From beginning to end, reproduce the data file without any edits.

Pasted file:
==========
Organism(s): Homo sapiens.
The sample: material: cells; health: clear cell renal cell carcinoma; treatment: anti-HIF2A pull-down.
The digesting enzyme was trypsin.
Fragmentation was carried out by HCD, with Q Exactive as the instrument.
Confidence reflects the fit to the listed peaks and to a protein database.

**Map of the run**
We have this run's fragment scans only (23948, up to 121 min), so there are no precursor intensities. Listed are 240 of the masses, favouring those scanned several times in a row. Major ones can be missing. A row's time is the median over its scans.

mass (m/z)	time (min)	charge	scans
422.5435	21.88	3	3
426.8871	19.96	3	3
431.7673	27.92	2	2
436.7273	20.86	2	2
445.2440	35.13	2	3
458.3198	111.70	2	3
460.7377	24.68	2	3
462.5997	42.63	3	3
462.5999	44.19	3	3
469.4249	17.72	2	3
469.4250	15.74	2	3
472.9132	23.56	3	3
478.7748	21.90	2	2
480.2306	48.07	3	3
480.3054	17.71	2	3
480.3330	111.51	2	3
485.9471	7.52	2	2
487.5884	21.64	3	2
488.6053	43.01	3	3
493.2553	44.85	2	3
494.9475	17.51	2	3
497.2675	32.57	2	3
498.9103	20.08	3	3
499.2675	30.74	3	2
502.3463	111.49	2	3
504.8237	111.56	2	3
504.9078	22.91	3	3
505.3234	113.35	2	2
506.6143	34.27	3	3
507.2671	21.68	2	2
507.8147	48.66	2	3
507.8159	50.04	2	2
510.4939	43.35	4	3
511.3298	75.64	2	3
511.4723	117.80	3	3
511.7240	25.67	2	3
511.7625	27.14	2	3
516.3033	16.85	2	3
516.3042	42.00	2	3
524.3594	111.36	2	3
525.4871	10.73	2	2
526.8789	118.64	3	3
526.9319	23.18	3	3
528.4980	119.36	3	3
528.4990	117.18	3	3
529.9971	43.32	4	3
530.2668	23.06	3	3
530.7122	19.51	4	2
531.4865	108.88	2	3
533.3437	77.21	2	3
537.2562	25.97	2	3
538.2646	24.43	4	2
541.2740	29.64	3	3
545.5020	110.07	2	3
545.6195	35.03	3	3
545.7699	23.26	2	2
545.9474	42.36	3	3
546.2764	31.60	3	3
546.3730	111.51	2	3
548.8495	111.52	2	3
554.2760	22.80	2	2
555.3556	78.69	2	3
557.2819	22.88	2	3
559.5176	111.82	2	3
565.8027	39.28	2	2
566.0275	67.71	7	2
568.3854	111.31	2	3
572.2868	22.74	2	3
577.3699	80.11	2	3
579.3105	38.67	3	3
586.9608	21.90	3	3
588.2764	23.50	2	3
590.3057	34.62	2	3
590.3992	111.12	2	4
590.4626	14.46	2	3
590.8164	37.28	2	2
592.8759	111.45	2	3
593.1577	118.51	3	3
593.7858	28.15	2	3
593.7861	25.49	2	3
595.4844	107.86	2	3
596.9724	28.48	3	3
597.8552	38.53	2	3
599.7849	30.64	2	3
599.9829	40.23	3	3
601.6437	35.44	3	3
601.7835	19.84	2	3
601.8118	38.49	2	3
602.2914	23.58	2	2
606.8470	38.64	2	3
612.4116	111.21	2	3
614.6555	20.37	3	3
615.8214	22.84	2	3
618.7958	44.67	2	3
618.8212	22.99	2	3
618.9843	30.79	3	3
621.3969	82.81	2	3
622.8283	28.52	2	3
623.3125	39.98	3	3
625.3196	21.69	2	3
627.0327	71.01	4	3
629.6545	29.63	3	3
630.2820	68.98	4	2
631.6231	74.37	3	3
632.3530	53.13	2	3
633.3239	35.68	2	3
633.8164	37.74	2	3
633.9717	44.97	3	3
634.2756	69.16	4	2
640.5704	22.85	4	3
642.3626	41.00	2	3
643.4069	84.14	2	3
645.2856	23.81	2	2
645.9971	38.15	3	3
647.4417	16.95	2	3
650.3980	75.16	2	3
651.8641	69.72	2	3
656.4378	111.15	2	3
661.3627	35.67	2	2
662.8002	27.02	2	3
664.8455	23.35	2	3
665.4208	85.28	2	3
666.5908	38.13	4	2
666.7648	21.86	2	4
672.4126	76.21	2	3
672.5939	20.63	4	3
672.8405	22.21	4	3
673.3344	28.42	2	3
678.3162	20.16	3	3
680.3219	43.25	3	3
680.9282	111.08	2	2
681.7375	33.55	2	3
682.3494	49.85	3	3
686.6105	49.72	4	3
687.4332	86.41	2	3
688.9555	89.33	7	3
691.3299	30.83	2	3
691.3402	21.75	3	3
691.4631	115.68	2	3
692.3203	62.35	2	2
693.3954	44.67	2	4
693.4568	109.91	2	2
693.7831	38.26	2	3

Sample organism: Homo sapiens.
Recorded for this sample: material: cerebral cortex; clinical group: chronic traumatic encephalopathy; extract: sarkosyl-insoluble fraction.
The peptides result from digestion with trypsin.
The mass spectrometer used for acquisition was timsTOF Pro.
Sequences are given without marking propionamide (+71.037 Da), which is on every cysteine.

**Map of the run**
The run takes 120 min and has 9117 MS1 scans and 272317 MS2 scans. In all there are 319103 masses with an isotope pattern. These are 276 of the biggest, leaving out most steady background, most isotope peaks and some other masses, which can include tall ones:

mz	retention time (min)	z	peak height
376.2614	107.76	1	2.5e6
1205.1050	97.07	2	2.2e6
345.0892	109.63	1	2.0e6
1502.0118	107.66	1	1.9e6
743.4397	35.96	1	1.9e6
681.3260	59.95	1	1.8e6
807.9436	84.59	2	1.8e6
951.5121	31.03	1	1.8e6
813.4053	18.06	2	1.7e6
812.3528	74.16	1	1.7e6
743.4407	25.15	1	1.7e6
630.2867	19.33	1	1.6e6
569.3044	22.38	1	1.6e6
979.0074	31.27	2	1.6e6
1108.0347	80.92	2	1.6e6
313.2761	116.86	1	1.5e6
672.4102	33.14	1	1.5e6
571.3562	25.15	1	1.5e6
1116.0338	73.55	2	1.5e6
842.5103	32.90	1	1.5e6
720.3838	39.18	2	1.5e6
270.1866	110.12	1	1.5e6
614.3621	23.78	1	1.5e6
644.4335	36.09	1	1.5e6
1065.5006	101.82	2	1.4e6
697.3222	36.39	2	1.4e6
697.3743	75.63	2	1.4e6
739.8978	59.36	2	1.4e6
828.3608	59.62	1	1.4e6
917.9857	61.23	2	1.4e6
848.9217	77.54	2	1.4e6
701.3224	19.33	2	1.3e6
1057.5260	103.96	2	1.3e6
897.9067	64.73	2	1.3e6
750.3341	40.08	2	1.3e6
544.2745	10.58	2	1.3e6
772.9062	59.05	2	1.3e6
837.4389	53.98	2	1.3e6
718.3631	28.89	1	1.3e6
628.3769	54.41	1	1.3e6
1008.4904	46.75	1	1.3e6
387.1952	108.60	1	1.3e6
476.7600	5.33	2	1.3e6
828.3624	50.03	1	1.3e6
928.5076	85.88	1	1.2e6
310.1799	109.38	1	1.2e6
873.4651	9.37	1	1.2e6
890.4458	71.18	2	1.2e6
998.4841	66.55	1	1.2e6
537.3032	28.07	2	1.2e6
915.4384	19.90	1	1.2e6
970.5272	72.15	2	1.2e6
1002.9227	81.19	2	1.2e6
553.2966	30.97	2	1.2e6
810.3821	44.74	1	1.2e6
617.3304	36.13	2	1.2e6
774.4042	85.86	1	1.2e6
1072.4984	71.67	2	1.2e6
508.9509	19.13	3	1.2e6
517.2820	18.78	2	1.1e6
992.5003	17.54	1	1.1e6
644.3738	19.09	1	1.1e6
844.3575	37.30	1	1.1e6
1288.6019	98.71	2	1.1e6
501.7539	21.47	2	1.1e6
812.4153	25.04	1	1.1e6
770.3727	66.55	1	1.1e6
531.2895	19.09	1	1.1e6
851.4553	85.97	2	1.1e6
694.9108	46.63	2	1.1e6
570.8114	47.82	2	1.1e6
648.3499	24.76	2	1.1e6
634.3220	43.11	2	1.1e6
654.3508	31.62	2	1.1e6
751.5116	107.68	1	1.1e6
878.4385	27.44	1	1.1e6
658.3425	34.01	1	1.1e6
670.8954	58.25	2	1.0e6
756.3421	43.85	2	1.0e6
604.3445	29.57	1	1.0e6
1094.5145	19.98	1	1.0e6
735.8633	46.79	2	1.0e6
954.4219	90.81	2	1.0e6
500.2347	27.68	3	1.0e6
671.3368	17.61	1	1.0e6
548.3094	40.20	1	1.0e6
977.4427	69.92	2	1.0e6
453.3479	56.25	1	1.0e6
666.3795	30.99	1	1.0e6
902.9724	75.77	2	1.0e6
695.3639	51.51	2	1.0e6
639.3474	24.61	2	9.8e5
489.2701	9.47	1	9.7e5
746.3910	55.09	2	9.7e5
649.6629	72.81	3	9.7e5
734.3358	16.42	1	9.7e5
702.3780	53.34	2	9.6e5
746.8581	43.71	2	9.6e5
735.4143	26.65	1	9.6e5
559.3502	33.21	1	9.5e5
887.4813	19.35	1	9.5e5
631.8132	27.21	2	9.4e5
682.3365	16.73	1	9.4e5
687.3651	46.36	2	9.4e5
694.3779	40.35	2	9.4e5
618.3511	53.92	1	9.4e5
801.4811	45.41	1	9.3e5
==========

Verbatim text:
Organism(s): Homo sapiens.
The sample: material: cells; health: clear cell renal cell carcinoma; treatment: anti-HIF2A pull-down.
The digesting enzyme was trypsin.
Fragmentation was carried out by HCD, with Q Exactive as the instrument.
Confidence reflects the fit to the listed peaks and to a protein database.

**Map of the run**
We have this run's fragment scans only (23948, up to 121 min), so there are no precursor intensities. Listed are 240 of the masses, favouring those scanned several times in a row. Major ones can be missing. A row's time is the median over its scans.

mass (m/z)	time (min)	charge	scans
422.5435	21.88	3	3
426.8871	19.96	3	3
431.7673	27.92	2	2
436.7273	20.86	2	2
445.2440	35.13	2	3
458.3198	111.70	2	3
460.7377	24.68	2	3
462.5997	42.63	3	3
462.5999	44.19	3	3
469.4249	17.72	2	3
469.4250	15.74	2	3
472.9132	23.56	3	3
478.7748	21.90	2	2
480.2306	48.07	3	3
480.3054	17.71	2	3
480.3330	111.51	2	3
485.9471	7.52	2	2
487.5884	21.64	3	2
488.6053	43.01	3	3
493.2553	44.85	2	3
494.9475	17.51	2	3
497.2675	32.57	2	3
498.9103	20.08	3	3
499.2675	30.74	3	2
502.3463	111.49	2	3
504.8237	111.56	2	3
504.9078	22.91	3	3
505.3234	113.35	2	2
506.6143	34.27	3	3
507.2671	21.68	2	2
507.8147	48.66	2	3
507.8159	50.04	2	2
510.4939	43.35	4	3
511.3298	75.64	2	3
511.4723	117.80	3	3
511.7240	25.67	2	3
511.7625	27.14	2	3
516.3033	16.85	2	3
516.3042	42.00	2	3
524.3594	111.36	2	3
525.4871	10.73	2	2
526.8789	118.64	3	3
526.9319	23.18	3	3
528.4980	119.36	3	3
528.4990	117.18	3	3
529.9971	43.32	4	3
530.2668	23.06	3	3
530.7122	19.51	4	2
531.4865	108.88	2	3
533.3437	77.21	2	3
537.2562	25.97	2	3
538.2646	24.43	4	2
541.2740	29.64	3	3
545.5020	110.07	2	3
545.6195	35.03	3	3
545.7699	23.26	2	2
545.9474	42.36	3	3
546.2764	31.60	3	3
546.3730	111.51	2	3
548.8495	111.52	2	3
554.2760	22.80	2	2
555.3556	78.69	2	3
557.2819	22.88	2	3
559.5176	111.82	2	3
565.8027	39.28	2	2
566.0275	67.71	7	2
568.3854	111.31	2	3
572.2868	22.74	2	3
577.3699	80.11	2	3
579.3105	38.67	3	3
586.9608	21.90	3	3
588.2764	23.50	2	3
590.3057	34.62	2	3
590.3992	111.12	2	4
590.4626	14.46	2	3
590.8164	37.28	2	2
592.8759	111.45	2	3
593.1577	118.51	3	3
593.7858	28.15	2	3
593.7861	25.49	2	3
595.4844	107.86	2	3
596.9724	28.48	3	3
597.8552	38.53	2	3
599.7849	30.64	2	3
599.9829	40.23	3	3
601.6437	35.44	3	3
601.7835	19.84	2	3
601.8118	38.49	2	3
602.2914	23.58	2	2
606.8470	38.64	2	3
612.4116	111.21	2	3
614.6555	20.37	3	3
615.8214	22.84	2	3
618.7958	44.67	2	3
618.8212	22.99	2	3
618.9843	30.79	3	3
621.3969	82.81	2	3
622.8283	28.52	2	3
623.3125	39.98	3	3
625.3196	21.69	2	3
627.0327	71.01	4	3
629.6545	29.63	3	3
630.2820	68.98	4	2
631.6231	74.37	3	3
632.3530	53.13	2	3
633.3239	35.68	2	3
633.8164	37.74	2	3
633.9717	44.97	3	3
634.2756	69.16	4	2
640.5704	22.85	4	3
642.3626	41.00	2	3
643.4069	84.14	2	3
645.2856	23.81	2	2
645.9971	38.15	3	3
647.4417	16.95	2	3
650.3980	75.16	2	3
651.8641	69.72	2	3
656.4378	111.15	2	3
661.3627	35.67	2	2
662.8002	27.02	2	3
664.8455	23.35	2	3
665.4208	85.28	2	3
666.5908	38.13	4	2
666.7648	21.86	2	4
672.4126	76.21	2	3
672.5939	20.63	4	3
672.8405	22.21	4	3
673.3344	28.42	2	3
678.3162	20.16	3	3
680.3219	43.25	3	3
680.9282	111.08	2	2
681.7375	33.55	2	3
682.3494	49.85	3	3
686.6105	49.72	4	3
687.4332	86.41	2	3
688.9555	89.33	7	3
691.3299	30.83	2	3
691.3402	21.75	3	3
691.4631	115.68	2	3
692.3203	62.35	2	2
693.3954	44.67	2	4
693.4568	109.91	2	2
693.7831	38.26	2	3

Sample organism: Homo sapiens.
Recorded for this sample: material: cerebral cortex; clinical group: chronic traumatic encephalopathy; extract: sarkosyl-insoluble fraction.
The peptides result from digestion with trypsin.
The mass spectrometer used for acquisition was timsTOF Pro.
Sequences are given without marking propionamide (+71.037 Da), which is on every cysteine.

**Map of the run**
The run takes 120 min and has 9117 MS1 scans and 272317 MS2 scans. In all there are 319103 masses with an isotope pattern. These are 276 of the biggest, leaving out most steady background, most isotope peaks and some other masses, which can include tall ones:

mz	retention time (min)	z	peak height
376.2614	107.76	1	2.5e6
1205.1050	97.07	2	2.2e6
345.0892	109.63	1	2.0e6
1502.0118	107.66	1	1.9e6
743.4397	35.96	1	1.9e6
681.3260	59.95	1	1.8e6
807.9436	84.59	2	1.8e6
951.5121	31.03	1	1.8e6
813.4053	18.06	2	1.7e6
812.3528	74.16	1	1.7e6
743.4407	25.15	1	1.7e6
630.2867	19.33	1	1.6e6
569.3044	22.38	1	1.6e6
979.0074	31.27	2	1.6e6
1108.0347	80.92	2	1.6e6
313.2761	116.86	1	1.5e6
672.4102	33.14	1	1.5e6
571.3562	25.15	1	1.5e6
1116.0338	73.55	2	1.5e6
842.5103	32.90	1	1.5e6
720.3838	39.18	2	1.5e6
270.1866	110.12	1	1.5e6
614.3621	23.78	1	1.5e6
644.4335	36.09	1	1.5e6
1065.5006	101.82	2	1.4e6
697.3222	36.39	2	1.4e6
697.3743	75.63	2	1.4e6
739.8978	59.36	2	1.4e6
828.3608	59.62	1	1.4e6
917.9857	61.23	2	1.4e6
848.9217	77.54	2	1.4e6
701.3224	19.33	2	1.3e6
1057.5260	103.96	2	1.3e6
897.9067	64.73	2	1.3e6
750.3341	40.08	2	1.3e6
544.2745	10.58	2	1.3e6
772.9062	59.05	2	1.3e6
837.4389	53.98	2	1.3e6
718.3631	28.89	1	1.3e6
628.3769	54.41	1	1.3e6
1008.4904	46.75	1	1.3e6
387.1952	108.60	1	1.3e6
476.7600	5.33	2	1.3e6
828.3624	50.03	1	1.3e6
928.5076	85.88	1	1.2e6
310.1799	109.38	1	1.2e6
873.4651	9.37	1	1.2e6
890.4458	71.18	2	1.2e6
998.4841	66.55	1	1.2e6
537.3032	28.07	2	1.2e6
915.4384	19.90	1	1.2e6
970.5272	72.15	2	1.2e6
1002.9227	81.19	2	1.2e6
553.2966	30.97	2	1.2e6
810.3821	44.74	1	1.2e6
617.3304	36.13	2	1.2e6
774.4042	85.86	1	1.2e6
1072.4984	71.67	2	1.2e6
508.9509	19.13	3	1.2e6
517.2820	18.78	2	1.1e6
992.5003	17.54	1	1.1e6
644.3738	19.09	1	1.1e6
844.3575	37.30	1	1.1e6
1288.6019	98.71	2	1.1e6
501.7539	21.47	2	1.1e6
812.4153	25.04	1	1.1e6
770.3727	66.55	1	1.1e6
531.2895	19.09	1	1.1e6
851.4553	85.97	2	1.1e6
694.9108	46.63	2	1.1e6
570.8114	47.82	2	1.1e6
648.3499	24.76	2	1.1e6
634.3220	43.11	2	1.1e6
654.3508	31.62	2	1.1e6
751.5116	107.68	1	1.1e6
878.4385	27.44	1	1.1e6
658.3425	34.01	1	1.1e6
670.8954	58.25	2	1.0e6
756.3421	43.85	2	1.0e6
604.3445	29.57	1	1.0e6
1094.5145	19.98	1	1.0e6
735.8633	46.79	2	1.0e6
954.4219	90.81	2	1.0e6
500.2347	27.68	3	1.0e6
671.3368	17.61	1	1.0e6
548.3094	40.20	1	1.0e6
977.4427	69.92	2	1.0e6
453.3479	56.25	1	1.0e6
666.3795	30.99	1	1.0e6
902.9724	75.77	2	1.0e6
695.3639	51.51	2	1.0e6
639.3474	24.61	2	9.8e5
489.2701	9.47	1	9.7e5
746.3910	55.09	2	9.7e5
649.6629	72.81	3	9.7e5
734.3358	16.42	1	9.7e5
702.3780	53.34	2	9.6e5
746.8581	43.71	2	9.6e5
735.4143	26.65	1	9.6e5
559.3502	33.21	1	9.5e5
887.4813	19.35	1	9.5e5
631.8132	27.21	2	9.4e5
682.3365	16.73	1	9.4e5
687.3651	46.36	2	9.4e5
694.3779	40.35	2	9.4e5
618.3511	53.92	1	9.4e5
801.4811	45.41	1	9.3e5